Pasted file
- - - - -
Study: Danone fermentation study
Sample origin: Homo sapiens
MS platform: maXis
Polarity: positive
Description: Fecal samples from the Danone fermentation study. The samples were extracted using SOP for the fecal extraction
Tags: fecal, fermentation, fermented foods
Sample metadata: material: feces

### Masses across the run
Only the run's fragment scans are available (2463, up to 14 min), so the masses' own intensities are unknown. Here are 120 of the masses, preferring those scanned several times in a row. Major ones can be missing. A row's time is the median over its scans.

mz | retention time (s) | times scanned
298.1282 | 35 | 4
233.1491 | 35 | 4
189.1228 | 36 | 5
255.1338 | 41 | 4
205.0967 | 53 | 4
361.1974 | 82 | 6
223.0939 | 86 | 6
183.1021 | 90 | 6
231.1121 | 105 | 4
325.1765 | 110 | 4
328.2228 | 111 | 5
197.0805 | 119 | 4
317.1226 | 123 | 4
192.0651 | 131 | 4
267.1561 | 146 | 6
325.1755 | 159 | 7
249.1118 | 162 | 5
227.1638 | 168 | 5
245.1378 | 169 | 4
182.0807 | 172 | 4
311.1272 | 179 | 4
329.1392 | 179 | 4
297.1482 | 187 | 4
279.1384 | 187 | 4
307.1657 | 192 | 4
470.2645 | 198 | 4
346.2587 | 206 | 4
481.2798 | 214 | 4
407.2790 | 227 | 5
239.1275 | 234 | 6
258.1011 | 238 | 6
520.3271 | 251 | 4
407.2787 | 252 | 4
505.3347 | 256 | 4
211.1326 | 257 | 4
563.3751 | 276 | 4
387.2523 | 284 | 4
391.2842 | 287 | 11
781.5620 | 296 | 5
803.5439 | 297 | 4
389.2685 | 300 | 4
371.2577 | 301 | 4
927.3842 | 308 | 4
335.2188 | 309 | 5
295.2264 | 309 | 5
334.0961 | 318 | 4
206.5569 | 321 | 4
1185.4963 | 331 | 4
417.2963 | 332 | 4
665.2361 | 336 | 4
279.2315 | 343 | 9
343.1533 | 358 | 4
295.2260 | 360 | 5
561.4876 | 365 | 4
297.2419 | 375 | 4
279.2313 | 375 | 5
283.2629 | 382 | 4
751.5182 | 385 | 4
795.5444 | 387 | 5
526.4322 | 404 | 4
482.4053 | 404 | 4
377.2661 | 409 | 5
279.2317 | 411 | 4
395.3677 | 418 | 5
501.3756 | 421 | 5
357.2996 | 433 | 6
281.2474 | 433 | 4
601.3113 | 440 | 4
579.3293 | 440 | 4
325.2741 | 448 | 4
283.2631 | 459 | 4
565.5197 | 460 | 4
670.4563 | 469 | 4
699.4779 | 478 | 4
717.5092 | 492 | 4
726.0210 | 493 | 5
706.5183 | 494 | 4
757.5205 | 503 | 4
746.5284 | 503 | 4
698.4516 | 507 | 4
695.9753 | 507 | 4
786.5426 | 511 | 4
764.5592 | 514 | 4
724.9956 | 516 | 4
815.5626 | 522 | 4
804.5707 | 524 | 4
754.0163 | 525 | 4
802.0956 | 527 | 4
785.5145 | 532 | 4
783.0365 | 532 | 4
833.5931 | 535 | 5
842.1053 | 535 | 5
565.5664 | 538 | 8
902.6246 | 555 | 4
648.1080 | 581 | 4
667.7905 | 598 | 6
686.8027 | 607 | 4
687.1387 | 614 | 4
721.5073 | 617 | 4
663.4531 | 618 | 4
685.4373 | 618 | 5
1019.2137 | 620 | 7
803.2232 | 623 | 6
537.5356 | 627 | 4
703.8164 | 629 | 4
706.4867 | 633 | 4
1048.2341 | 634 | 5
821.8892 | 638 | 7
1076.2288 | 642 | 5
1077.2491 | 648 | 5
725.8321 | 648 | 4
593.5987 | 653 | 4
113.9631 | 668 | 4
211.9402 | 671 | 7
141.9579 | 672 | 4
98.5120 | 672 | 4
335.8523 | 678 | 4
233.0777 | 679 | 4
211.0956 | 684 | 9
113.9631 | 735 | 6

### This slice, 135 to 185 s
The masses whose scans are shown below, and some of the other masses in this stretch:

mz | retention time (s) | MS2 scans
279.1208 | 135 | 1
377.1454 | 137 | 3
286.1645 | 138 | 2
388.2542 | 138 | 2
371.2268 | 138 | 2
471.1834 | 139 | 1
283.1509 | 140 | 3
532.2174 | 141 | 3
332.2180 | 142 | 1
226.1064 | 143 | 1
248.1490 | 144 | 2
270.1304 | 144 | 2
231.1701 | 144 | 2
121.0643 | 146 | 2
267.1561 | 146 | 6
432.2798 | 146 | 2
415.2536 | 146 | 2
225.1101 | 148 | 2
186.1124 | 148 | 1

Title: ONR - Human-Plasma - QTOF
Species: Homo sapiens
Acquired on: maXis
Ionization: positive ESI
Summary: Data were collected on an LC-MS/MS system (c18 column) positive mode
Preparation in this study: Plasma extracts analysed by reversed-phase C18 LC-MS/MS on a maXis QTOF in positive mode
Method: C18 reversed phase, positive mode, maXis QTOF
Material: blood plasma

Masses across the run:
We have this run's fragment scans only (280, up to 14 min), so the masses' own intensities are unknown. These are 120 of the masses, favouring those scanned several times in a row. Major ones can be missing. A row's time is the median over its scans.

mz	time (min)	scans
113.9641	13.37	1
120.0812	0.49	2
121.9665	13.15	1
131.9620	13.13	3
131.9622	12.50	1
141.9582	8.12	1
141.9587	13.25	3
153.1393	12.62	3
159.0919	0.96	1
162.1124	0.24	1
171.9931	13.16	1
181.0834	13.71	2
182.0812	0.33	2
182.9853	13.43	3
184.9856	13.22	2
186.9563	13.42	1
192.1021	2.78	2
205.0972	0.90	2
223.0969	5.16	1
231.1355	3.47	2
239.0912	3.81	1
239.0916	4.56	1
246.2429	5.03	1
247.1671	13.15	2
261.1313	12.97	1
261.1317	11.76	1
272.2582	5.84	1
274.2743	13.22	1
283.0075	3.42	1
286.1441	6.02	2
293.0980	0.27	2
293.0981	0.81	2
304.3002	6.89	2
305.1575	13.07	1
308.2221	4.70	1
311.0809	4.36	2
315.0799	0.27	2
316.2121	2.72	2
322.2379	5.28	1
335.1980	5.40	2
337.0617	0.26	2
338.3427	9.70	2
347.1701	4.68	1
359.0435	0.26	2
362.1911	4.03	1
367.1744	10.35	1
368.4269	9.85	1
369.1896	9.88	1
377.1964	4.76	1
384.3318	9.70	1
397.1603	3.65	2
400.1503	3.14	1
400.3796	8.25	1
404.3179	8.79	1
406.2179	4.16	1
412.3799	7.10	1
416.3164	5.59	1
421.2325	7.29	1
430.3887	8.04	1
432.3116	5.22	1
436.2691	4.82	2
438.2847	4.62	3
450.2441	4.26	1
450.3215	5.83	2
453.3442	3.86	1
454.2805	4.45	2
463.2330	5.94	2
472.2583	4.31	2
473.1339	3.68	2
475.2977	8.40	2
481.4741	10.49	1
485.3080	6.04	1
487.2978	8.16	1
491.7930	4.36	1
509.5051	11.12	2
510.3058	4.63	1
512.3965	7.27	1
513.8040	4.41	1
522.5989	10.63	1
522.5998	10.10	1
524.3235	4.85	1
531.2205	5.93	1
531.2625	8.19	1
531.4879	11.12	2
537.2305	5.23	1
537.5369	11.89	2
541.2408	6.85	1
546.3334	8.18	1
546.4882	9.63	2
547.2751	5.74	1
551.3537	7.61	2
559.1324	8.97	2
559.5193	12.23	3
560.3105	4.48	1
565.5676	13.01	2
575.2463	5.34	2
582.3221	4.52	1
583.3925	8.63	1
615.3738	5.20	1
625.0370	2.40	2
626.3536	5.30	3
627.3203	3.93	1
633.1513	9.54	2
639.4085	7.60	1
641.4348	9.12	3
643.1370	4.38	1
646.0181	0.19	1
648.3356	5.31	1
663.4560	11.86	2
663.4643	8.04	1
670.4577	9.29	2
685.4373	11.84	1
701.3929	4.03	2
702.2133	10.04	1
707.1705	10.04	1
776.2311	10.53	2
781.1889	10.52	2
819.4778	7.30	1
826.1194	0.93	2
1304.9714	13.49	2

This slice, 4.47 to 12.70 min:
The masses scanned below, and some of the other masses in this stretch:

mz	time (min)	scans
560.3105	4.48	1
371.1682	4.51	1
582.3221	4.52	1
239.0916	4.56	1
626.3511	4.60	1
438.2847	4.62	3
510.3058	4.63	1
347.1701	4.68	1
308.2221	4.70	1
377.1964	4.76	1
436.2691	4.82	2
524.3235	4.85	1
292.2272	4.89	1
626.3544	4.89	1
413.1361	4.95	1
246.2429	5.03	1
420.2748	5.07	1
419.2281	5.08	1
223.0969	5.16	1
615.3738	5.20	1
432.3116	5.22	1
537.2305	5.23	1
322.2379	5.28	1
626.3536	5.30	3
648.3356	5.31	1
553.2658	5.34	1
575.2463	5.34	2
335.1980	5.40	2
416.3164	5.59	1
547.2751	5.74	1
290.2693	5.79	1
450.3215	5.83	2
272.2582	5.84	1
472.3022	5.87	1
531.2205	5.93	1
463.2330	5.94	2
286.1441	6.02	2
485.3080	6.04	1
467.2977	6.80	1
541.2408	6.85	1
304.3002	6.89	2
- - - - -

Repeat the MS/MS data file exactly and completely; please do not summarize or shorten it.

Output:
Study: Danone fermentation study
Sample origin: Homo sapiens
MS platform: maXis
Polarity: positive
Description: Fecal samples from the Danone fermentation study. The samples were extracted using SOP for the fecal extraction
Tags: fecal, fermentation, fermented foods
Sample metadata: material: feces

### Masses across the run
Only the run's fragment scans are available (2463, up to 14 min), so the masses' own intensities are unknown. Here are 120 of the masses, preferring those scanned several times in a row. Major ones can be missing. A row's time is the median over its scans.

mz | retention time (s) | times scanned
298.1282 | 35 | 4
233.1491 | 35 | 4
189.1228 | 36 | 5
255.1338 | 41 | 4
205.0967 | 53 | 4
361.1974 | 82 | 6
223.0939 | 86 | 6
183.1021 | 90 | 6
231.1121 | 105 | 4
325.1765 | 110 | 4
328.2228 | 111 | 5
197.0805 | 119 | 4
317.1226 | 123 | 4
192.0651 | 131 | 4
267.1561 | 146 | 6
325.1755 | 159 | 7
249.1118 | 162 | 5
227.1638 | 168 | 5
245.1378 | 169 | 4
182.0807 | 172 | 4
311.1272 | 179 | 4
329.1392 | 179 | 4
297.1482 | 187 | 4
279.1384 | 187 | 4
307.1657 | 192 | 4
470.2645 | 198 | 4
346.2587 | 206 | 4
481.2798 | 214 | 4
407.2790 | 227 | 5
239.1275 | 234 | 6
258.1011 | 238 | 6
520.3271 | 251 | 4
407.2787 | 252 | 4
505.3347 | 256 | 4
211.1326 | 257 | 4
563.3751 | 276 | 4
387.2523 | 284 | 4
391.2842 | 287 | 11
781.5620 | 296 | 5
803.5439 | 297 | 4
389.2685 | 300 | 4
371.2577 | 301 | 4
927.3842 | 308 | 4
335.2188 | 309 | 5
295.2264 | 309 | 5
334.0961 | 318 | 4
206.5569 | 321 | 4
1185.4963 | 331 | 4
417.2963 | 332 | 4
665.2361 | 336 | 4
279.2315 | 343 | 9
343.1533 | 358 | 4
295.2260 | 360 | 5
561.4876 | 365 | 4
297.2419 | 375 | 4
279.2313 | 375 | 5
283.2629 | 382 | 4
751.5182 | 385 | 4
795.5444 | 387 | 5
526.4322 | 404 | 4
482.4053 | 404 | 4
377.2661 | 409 | 5
279.2317 | 411 | 4
395.3677 | 418 | 5
501.3756 | 421 | 5
357.2996 | 433 | 6
281.2474 | 433 | 4
601.3113 | 440 | 4
579.3293 | 440 | 4
325.2741 | 448 | 4
283.2631 | 459 | 4
565.5197 | 460 | 4
670.4563 | 469 | 4
699.4779 | 478 | 4
717.5092 | 492 | 4
726.0210 | 493 | 5
706.5183 | 494 | 4
757.5205 | 503 | 4
746.5284 | 503 | 4
698.4516 | 507 | 4
695.9753 | 507 | 4
786.5426 | 511 | 4
764.5592 | 514 | 4
724.9956 | 516 | 4
815.5626 | 522 | 4
804.5707 | 524 | 4
754.0163 | 525 | 4
802.0956 | 527 | 4
785.5145 | 532 | 4
783.0365 | 532 | 4
833.5931 | 535 | 5
842.1053 | 535 | 5
565.5664 | 538 | 8
902.6246 | 555 | 4
648.1080 | 581 | 4
667.7905 | 598 | 6
686.8027 | 607 | 4
687.1387 | 614 | 4
721.5073 | 617 | 4
663.4531 | 618 | 4
685.4373 | 618 | 5
1019.2137 | 620 | 7
803.2232 | 623 | 6
537.5356 | 627 | 4
703.8164 | 629 | 4
706.4867 | 633 | 4
1048.2341 | 634 | 5
821.8892 | 638 | 7
1076.2288 | 642 | 5
1077.2491 | 648 | 5
725.8321 | 648 | 4
593.5987 | 653 | 4
113.9631 | 668 | 4
211.9402 | 671 | 7
141.9579 | 672 | 4
98.5120 | 672 | 4
335.8523 | 678 | 4
233.0777 | 679 | 4
211.0956 | 684 | 9
113.9631 | 735 | 6

### This slice, 135 to 185 s
The masses whose scans are shown below, and some of the other masses in this stretch:

mz | retention time (s) | MS2 scans
279.1208 | 135 | 1
377.1454 | 137 | 3
286.1645 | 138 | 2
388.2542 | 138 | 2
371.2268 | 138 | 2
471.1834 | 139 | 1
283.1509 | 140 | 3
532.2174 | 141 | 3
332.2180 | 142 | 1
226.1064 | 143 | 1
248.1490 | 144 | 2
270.1304 | 144 | 2
231.1701 | 144 | 2
121.0643 | 146 | 2
267.1561 | 146 | 6
432.2798 | 146 | 2
415.2536 | 146 | 2
225.1101 | 148 | 2
186.1124 | 148 | 1

Title: ONR - Human-Plasma - QTOF
Species: Homo sapiens
Acquired on: maXis
Ionization: positive ESI
Summary: Data were collected on an LC-MS/MS system (c18 column) positive mode
Preparation in this study: Plasma extracts analysed by reversed-phase C18 LC-MS/MS on a maXis QTOF in positive mode
Method: C18 reversed phase, positive mode, maXis QTOF
Material: blood plasma

Masses across the run:
We have this run's fragment scans only (280, up to 14 min), so the masses' own intensities are unknown. These are 120 of the masses, favouring those scanned several times in a row. Major ones can be missing. A row's time is the median over its scans.

mz	time (min)	scans
113.9641	13.37	1
120.0812	0.49	2
121.9665	13.15	1
131.9620	13.13	3
131.9622	12.50	1
141.9582	8.12	1
141.9587	13.25	3
153.1393	12.62	3
159.0919	0.96	1
162.1124	0.24	1
171.9931	13.16	1
181.0834	13.71	2
182.0812	0.33	2
182.9853	13.43	3
184.9856	13.22	2
186.9563	13.42	1
192.1021	2.78	2
205.0972	0.90	2
223.0969	5.16	1
231.1355	3.47	2
239.0912	3.81	1
239.0916	4.56	1
246.2429	5.03	1
247.1671	13.15	2
261.1313	12.97	1
261.1317	11.76	1
272.2582	5.84	1
274.2743	13.22	1
283.0075	3.42	1
286.1441	6.02	2
293.0980	0.27	2
293.0981	0.81	2
304.3002	6.89	2
305.1575	13.07	1
308.2221	4.70	1
311.0809	4.36	2
315.0799	0.27	2
316.2121	2.72	2
322.2379	5.28	1
335.1980	5.40	2
337.0617	0.26	2
338.3427	9.70	2
347.1701	4.68	1
359.0435	0.26	2
362.1911	4.03	1
367.1744	10.35	1
368.4269	9.85	1
369.1896	9.88	1
377.1964	4.76	1
384.3318	9.70	1
397.1603	3.65	2
400.1503	3.14	1
400.3796	8.25	1
404.3179	8.79	1
406.2179	4.16	1
412.3799	7.10	1
416.3164	5.59	1
421.2325	7.29	1
430.3887	8.04	1
432.3116	5.22	1
436.2691	4.82	2
438.2847	4.62	3
450.2441	4.26	1
450.3215	5.83	2
453.3442	3.86	1
454.2805	4.45	2
463.2330	5.94	2
472.2583	4.31	2
473.1339	3.68	2
475.2977	8.40	2
481.4741	10.49	1
485.3080	6.04	1
487.2978	8.16	1
491.7930	4.36	1
509.5051	11.12	2
510.3058	4.63	1
512.3965	7.27	1
513.8040	4.41	1
522.5989	10.63	1
522.5998	10.10	1
524.3235	4.85	1
531.2205	5.93	1
531.2625	8.19	1
531.4879	11.12	2
537.2305	5.23	1
537.5369	11.89	2
541.2408	6.85	1
546.3334	8.18	1
546.4882	9.63	2
547.2751	5.74	1
551.3537	7.61	2
559.1324	8.97	2
559.5193	12.23	3
560.3105	4.48	1
565.5676	13.01	2
575.2463	5.34	2
582.3221	4.52	1
583.3925	8.63	1
615.3738	5.20	1
625.0370	2.40	2
626.3536	5.30	3
627.3203	3.93	1
633.1513	9.54	2
639.4085	7.60	1
641.4348	9.12	3
643.1370	4.38	1
646.0181	0.19	1
648.3356	5.31	1
663.4560	11.86	2
663.4643	8.04	1
670.4577	9.29	2
685.4373	11.84	1
701.3929	4.03	2
702.2133	10.04	1
707.1705	10.04	1
776.2311	10.53	2
781.1889	10.52	2
819.4778	7.30	1
826.1194	0.93	2
1304.9714	13.49	2

This slice, 4.47 to 12.70 min:
The masses scanned below, and some of the other masses in this stretch:

mz	time (min)	scans
560.3105	4.48	1
371.1682	4.51	1
582.3221	4.52	1
239.0916	4.56	1
626.3511	4.60	1
438.2847	4.62	3
510.3058	4.63	1
347.1701	4.68	1
308.2221	4.70	1
377.1964	4.76	1
436.2691	4.82	2
524.3235	4.85	1
292.2272	4.89	1
626.3544	4.89	1
413.1361	4.95	1
246.2429	5.03	1
420.2748	5.07	1
419.2281	5.08	1
223.0969	5.16	1
615.3738	5.20	1
432.3116	5.22	1
537.2305	5.23	1
322.2379	5.28	1
626.3536	5.30	3
648.3356	5.31	1
553.2658	5.34	1
575.2463	5.34	2
335.1980	5.40	2
416.3164	5.59	1
547.2751	5.74	1
290.2693	5.79	1
450.3215	5.83	2
272.2582	5.84	1
472.3022	5.87	1
531.2205	5.93	1
463.2330	5.94	2
286.1441	6.02	2
485.3080	6.04	1
467.2977	6.80	1
541.2408	6.85	1
304.3002	6.89	2